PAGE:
Skip to content
Home » Blog » DBT’s Role in Addiction Treatment

DBT’s Role in Addiction Treatment

  • by
dialectical behavior therapy

At Encore, we see despair in many of our patients who struggle with addiction and co-occurring disorders. Part of our focus as providers is to help them find healthier ways to live and experience life. We use many different types of therapies to do that, but one modality that is very helpful with changing thought patterns and developing coping skills is dialectical behavior therapy (DBT). “Addictive” thinking patterns feed despair, but the lessons and skills afforded by DBT can help patients develop healthier thought patterns and behaviors. 

First developed by clinical psychologist Marsha Linehan to treat borderline personality disorder, DBT is an effective, evidence-based treatment for a range of mental health conditions, including depression, anxiety, substance use disorder, and process addictions. Based on the core concept that “life is worth living,” DBT in addiction treatment emphasizes that there is a way forward for patients who feel hopeless or worthless. 

How Does Dialectical Behavior Therapy Work?

The word “dialectical” means holding two opposing ideas at the same time – a concept that is at the heart of DBT. It gives patients the ability to both accept themselves as they are and to change what is not working in their lives. For example, it is common for many entering recovery to believe they need and want help while, at the same time, they continue to want to continue in their active addiction. DBT can help patients see this struggle within themselves and resolve it by accepting that the desire to engaged in addictive behaviors may always be with them, but these urges do not have to define them or continue to impact their lives. DBT helps patients realize another way is possible. 

DBT uses the “wise mind” concept — training patients to step back and put our rational mind to work. This training helps them to not give into impulses but rather ask, “What am I feeling? What is the best way to respond?” DBT teaches patients how to become more aware of the emotional, reactive part of themselves, while also integrating their rational brain and “wise mind.” DBT helps patients to accept their emotional state: “Getting fired from my job stinks” or “I cannot stand arguing with my parent/spouse/significant other all the time.” They can gain control over impulsively reacting to such circumstances and learn to pause to consider options. Essentially, DBT teaches the patient to accept difficult experiences and provides the skills to cope in more productive ways.

Skill Building

woman receiving Psychiatric Services - General Outpatient services

DBT teaches patients four core skills that they can use to manage their emotions:

  • Mindfulness: Bringing awareness to the situation and staying present in the “now,” rather than the past or the future
  • Distress tolerance: Tolerating rather than seeking to alleviate pain in difficult situations
  • Interpersonal effectiveness: Being able to interact with others, maintain relationships, and get needs met, including self-respect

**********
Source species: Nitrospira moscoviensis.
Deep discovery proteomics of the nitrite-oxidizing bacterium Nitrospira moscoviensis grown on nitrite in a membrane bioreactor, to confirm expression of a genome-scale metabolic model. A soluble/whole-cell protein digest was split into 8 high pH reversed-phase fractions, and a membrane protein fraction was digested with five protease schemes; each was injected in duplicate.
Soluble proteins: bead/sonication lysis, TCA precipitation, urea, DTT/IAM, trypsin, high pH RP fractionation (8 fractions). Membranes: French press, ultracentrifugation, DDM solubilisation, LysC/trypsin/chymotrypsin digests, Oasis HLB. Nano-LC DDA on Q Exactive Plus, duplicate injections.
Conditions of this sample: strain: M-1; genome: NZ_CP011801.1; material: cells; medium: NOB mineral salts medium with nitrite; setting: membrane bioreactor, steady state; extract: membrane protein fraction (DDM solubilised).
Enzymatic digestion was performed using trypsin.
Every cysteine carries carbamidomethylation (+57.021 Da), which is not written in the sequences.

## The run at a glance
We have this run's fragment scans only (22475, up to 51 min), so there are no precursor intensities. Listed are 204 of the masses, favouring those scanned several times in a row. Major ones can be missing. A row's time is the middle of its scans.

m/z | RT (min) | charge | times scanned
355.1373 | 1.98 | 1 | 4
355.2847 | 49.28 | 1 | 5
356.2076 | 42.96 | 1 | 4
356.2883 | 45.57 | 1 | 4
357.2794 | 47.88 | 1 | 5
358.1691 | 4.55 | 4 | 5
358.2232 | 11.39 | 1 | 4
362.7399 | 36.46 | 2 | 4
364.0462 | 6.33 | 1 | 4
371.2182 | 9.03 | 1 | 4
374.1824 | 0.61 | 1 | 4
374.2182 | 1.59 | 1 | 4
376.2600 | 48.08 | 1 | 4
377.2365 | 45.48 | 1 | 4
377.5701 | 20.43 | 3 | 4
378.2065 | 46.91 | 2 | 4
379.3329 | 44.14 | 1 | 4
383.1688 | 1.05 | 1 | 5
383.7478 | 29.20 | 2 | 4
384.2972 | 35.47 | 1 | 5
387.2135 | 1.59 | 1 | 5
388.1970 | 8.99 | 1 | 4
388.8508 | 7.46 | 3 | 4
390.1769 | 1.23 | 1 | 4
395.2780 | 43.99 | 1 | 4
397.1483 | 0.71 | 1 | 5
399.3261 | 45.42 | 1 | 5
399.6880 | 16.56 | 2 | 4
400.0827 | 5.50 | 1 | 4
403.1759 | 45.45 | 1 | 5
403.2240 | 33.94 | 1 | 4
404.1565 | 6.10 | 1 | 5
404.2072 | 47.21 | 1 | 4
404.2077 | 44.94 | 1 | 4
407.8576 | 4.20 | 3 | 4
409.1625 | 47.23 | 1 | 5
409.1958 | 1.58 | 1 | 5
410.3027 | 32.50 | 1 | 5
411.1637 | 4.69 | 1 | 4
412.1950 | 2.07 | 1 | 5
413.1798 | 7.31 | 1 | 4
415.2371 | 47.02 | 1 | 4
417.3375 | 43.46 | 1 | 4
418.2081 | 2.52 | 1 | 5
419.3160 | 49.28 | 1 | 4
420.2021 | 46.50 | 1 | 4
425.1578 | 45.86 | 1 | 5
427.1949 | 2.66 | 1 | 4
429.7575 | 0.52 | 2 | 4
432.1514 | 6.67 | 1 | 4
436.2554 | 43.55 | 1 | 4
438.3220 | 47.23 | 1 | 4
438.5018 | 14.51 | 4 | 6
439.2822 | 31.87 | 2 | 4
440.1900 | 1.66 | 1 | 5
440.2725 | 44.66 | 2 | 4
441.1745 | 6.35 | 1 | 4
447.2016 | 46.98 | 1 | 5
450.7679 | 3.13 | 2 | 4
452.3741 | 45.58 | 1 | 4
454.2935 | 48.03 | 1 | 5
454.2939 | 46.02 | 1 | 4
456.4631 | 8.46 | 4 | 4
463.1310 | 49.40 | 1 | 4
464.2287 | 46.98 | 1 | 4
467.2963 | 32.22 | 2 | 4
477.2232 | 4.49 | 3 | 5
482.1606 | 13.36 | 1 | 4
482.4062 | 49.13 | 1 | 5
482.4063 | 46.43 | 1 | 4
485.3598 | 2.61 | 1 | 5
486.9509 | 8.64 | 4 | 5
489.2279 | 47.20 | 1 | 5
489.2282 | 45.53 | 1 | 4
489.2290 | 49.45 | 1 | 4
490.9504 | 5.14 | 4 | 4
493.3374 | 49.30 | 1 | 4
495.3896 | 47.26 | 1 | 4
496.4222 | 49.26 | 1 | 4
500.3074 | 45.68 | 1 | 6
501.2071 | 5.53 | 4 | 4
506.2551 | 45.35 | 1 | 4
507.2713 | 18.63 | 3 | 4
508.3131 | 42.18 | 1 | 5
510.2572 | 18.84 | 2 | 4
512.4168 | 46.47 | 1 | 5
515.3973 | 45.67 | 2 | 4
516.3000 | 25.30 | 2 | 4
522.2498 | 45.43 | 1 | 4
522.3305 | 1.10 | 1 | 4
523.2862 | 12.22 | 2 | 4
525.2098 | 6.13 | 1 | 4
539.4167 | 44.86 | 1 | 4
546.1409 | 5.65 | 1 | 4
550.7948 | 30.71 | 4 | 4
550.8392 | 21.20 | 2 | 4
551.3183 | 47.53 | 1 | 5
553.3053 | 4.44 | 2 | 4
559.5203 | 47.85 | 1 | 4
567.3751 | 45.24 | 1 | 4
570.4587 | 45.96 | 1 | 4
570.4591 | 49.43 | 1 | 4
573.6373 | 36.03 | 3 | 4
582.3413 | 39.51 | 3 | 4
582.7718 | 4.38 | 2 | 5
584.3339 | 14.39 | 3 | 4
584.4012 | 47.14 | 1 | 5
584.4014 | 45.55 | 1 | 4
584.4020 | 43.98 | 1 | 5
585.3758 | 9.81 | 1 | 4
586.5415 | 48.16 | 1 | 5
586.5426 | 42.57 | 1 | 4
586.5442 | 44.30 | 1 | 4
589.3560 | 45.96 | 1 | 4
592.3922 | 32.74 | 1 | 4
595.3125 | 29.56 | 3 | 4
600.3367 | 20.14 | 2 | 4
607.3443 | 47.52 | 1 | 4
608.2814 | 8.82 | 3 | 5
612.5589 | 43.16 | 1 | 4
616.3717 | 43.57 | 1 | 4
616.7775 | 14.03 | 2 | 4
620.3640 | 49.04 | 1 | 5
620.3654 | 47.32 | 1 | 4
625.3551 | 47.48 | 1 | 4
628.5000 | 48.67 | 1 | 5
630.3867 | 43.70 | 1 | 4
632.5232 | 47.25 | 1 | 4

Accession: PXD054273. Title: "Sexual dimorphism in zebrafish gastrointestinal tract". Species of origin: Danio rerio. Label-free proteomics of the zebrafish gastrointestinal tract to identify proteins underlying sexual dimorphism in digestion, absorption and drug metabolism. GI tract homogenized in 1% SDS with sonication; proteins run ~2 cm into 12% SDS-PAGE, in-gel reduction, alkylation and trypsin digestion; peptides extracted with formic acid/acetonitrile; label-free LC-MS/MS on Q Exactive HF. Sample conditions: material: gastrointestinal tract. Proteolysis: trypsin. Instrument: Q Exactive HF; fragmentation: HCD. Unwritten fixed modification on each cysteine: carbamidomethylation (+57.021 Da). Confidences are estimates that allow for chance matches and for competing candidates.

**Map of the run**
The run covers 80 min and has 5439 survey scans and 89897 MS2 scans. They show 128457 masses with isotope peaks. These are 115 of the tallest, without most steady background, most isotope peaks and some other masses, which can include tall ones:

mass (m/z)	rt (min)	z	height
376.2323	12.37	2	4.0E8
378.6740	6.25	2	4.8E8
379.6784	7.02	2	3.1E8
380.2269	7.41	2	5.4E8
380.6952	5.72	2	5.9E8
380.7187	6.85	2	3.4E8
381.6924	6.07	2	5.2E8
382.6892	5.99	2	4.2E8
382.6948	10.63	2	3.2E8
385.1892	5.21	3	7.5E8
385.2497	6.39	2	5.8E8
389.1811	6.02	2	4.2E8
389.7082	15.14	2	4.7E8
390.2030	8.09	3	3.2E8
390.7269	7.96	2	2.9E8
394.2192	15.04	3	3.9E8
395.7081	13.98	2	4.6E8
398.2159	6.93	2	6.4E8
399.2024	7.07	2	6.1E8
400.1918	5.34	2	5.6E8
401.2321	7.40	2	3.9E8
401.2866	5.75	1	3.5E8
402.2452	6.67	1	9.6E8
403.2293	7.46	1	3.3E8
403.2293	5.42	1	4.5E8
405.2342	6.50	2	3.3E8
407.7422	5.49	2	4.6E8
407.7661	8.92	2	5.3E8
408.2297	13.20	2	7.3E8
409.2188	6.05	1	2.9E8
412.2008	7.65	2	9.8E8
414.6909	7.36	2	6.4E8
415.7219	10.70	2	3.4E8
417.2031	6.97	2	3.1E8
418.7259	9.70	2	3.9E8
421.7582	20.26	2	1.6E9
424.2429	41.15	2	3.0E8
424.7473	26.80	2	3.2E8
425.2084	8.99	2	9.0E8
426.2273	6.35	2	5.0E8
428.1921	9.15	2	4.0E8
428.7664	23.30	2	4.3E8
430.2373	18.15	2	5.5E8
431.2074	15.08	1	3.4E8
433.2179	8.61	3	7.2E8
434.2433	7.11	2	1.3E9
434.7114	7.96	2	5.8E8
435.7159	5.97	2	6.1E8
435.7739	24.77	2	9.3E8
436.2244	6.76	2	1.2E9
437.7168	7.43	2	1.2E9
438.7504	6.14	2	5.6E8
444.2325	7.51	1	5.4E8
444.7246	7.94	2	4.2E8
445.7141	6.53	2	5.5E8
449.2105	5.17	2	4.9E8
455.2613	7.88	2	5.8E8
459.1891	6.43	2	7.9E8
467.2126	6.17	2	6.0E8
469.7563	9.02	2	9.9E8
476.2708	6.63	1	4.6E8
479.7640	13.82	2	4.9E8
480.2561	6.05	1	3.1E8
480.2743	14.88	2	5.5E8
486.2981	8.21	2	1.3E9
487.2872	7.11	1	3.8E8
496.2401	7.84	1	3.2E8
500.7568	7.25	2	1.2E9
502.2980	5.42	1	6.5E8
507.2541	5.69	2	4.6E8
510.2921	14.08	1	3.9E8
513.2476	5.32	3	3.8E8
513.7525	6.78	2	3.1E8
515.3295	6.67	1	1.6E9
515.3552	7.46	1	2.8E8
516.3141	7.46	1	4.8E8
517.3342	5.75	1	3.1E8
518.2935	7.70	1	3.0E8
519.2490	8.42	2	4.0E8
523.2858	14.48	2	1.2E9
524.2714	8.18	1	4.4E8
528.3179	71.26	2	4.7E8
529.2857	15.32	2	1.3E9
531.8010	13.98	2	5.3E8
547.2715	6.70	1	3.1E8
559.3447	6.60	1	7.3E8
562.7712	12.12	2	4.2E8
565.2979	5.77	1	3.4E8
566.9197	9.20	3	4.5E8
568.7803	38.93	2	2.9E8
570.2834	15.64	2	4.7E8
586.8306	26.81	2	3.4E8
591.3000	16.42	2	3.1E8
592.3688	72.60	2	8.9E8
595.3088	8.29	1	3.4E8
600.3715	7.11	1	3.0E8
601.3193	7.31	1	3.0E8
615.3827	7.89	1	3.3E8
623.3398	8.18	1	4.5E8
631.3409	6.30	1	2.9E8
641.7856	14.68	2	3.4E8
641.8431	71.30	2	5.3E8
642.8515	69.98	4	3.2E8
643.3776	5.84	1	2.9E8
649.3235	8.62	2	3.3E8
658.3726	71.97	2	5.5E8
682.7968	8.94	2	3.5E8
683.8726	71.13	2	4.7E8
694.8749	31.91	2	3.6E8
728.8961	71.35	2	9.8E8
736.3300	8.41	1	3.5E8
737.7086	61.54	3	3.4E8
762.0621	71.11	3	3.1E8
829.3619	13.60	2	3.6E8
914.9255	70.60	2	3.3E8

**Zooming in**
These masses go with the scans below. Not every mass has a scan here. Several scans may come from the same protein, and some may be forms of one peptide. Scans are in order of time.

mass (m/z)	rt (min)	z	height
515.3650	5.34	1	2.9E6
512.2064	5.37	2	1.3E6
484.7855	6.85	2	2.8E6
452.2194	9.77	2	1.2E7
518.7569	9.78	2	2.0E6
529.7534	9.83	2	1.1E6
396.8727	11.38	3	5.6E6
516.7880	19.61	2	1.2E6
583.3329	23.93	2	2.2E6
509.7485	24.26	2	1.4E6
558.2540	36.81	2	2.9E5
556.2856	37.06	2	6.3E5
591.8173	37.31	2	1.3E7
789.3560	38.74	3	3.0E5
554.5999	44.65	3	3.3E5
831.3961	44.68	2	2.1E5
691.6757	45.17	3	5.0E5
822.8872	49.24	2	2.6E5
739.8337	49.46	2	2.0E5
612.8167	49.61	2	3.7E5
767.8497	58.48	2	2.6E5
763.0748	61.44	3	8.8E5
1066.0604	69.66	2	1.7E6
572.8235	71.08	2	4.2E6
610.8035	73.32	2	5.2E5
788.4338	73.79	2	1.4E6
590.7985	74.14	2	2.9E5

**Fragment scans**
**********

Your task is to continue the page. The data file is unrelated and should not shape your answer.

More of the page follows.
• Emotion regulation: Managing emotions, including changing them as needed, from anxiety, for example, to trust, or from despair to resilience

By learning and using these skills, patients can identify what they are feeling, move away from emotional absolutes, decrease destructive responses to emotions, and tolerate emotional vulnerability. The goal is to move the patient away from all-or-nothing thinking that can lead to catastrophizing, which in turn can lead to the patient experiencing anxiety, anger, or other emotions. Using DBT, we can help patients see substance use as a problem to solve, rather than a failure, and we give them a tool to help manage their disease.

Dialectical Behavior Therapy and Relapse

A recurrence of an individual’s substance use disorder can be very difficult to process – especially for the person suffering the relapse. It can bring with it a tremendous amount of shame and despair. DBT is very effective for individuals experiencing a relapse because the therapist can guide the patient into looking at what happened—before the relapse, during the relapse, and after, examining the patient’s behavior, not to blame, but to figure out how to change the behaviors to avoid future lapses. Focusing on the relapse as a problem to be solved keeps the patient from seeing themselves as the problem. This is another example of synthesizing opposites: acceptance of self and the need to change, behaviors, situations, etc. to move forward in recovery.

How We Use DBT in Addiction Treatment at Encore

All the therapists at Encore are well-versed in utilizing DBT in addiction treatment. The key concepts of DBT are integrated into our individual and group therapies across all of our programs and levels of care. 

The DBT approach provides practical tools to support our patients’ ability to develop self-trust and confidence, and deal with the challenges that daily living, and, more specifically, living in recovery will bring in healthy, life-affirming ways. Contact Encore Outpatient Services at 703-436-8158

Addiction is hard

Getting help shouldn’t be.

Reach Out
// Call Now ButtonCall now (703) 436-8158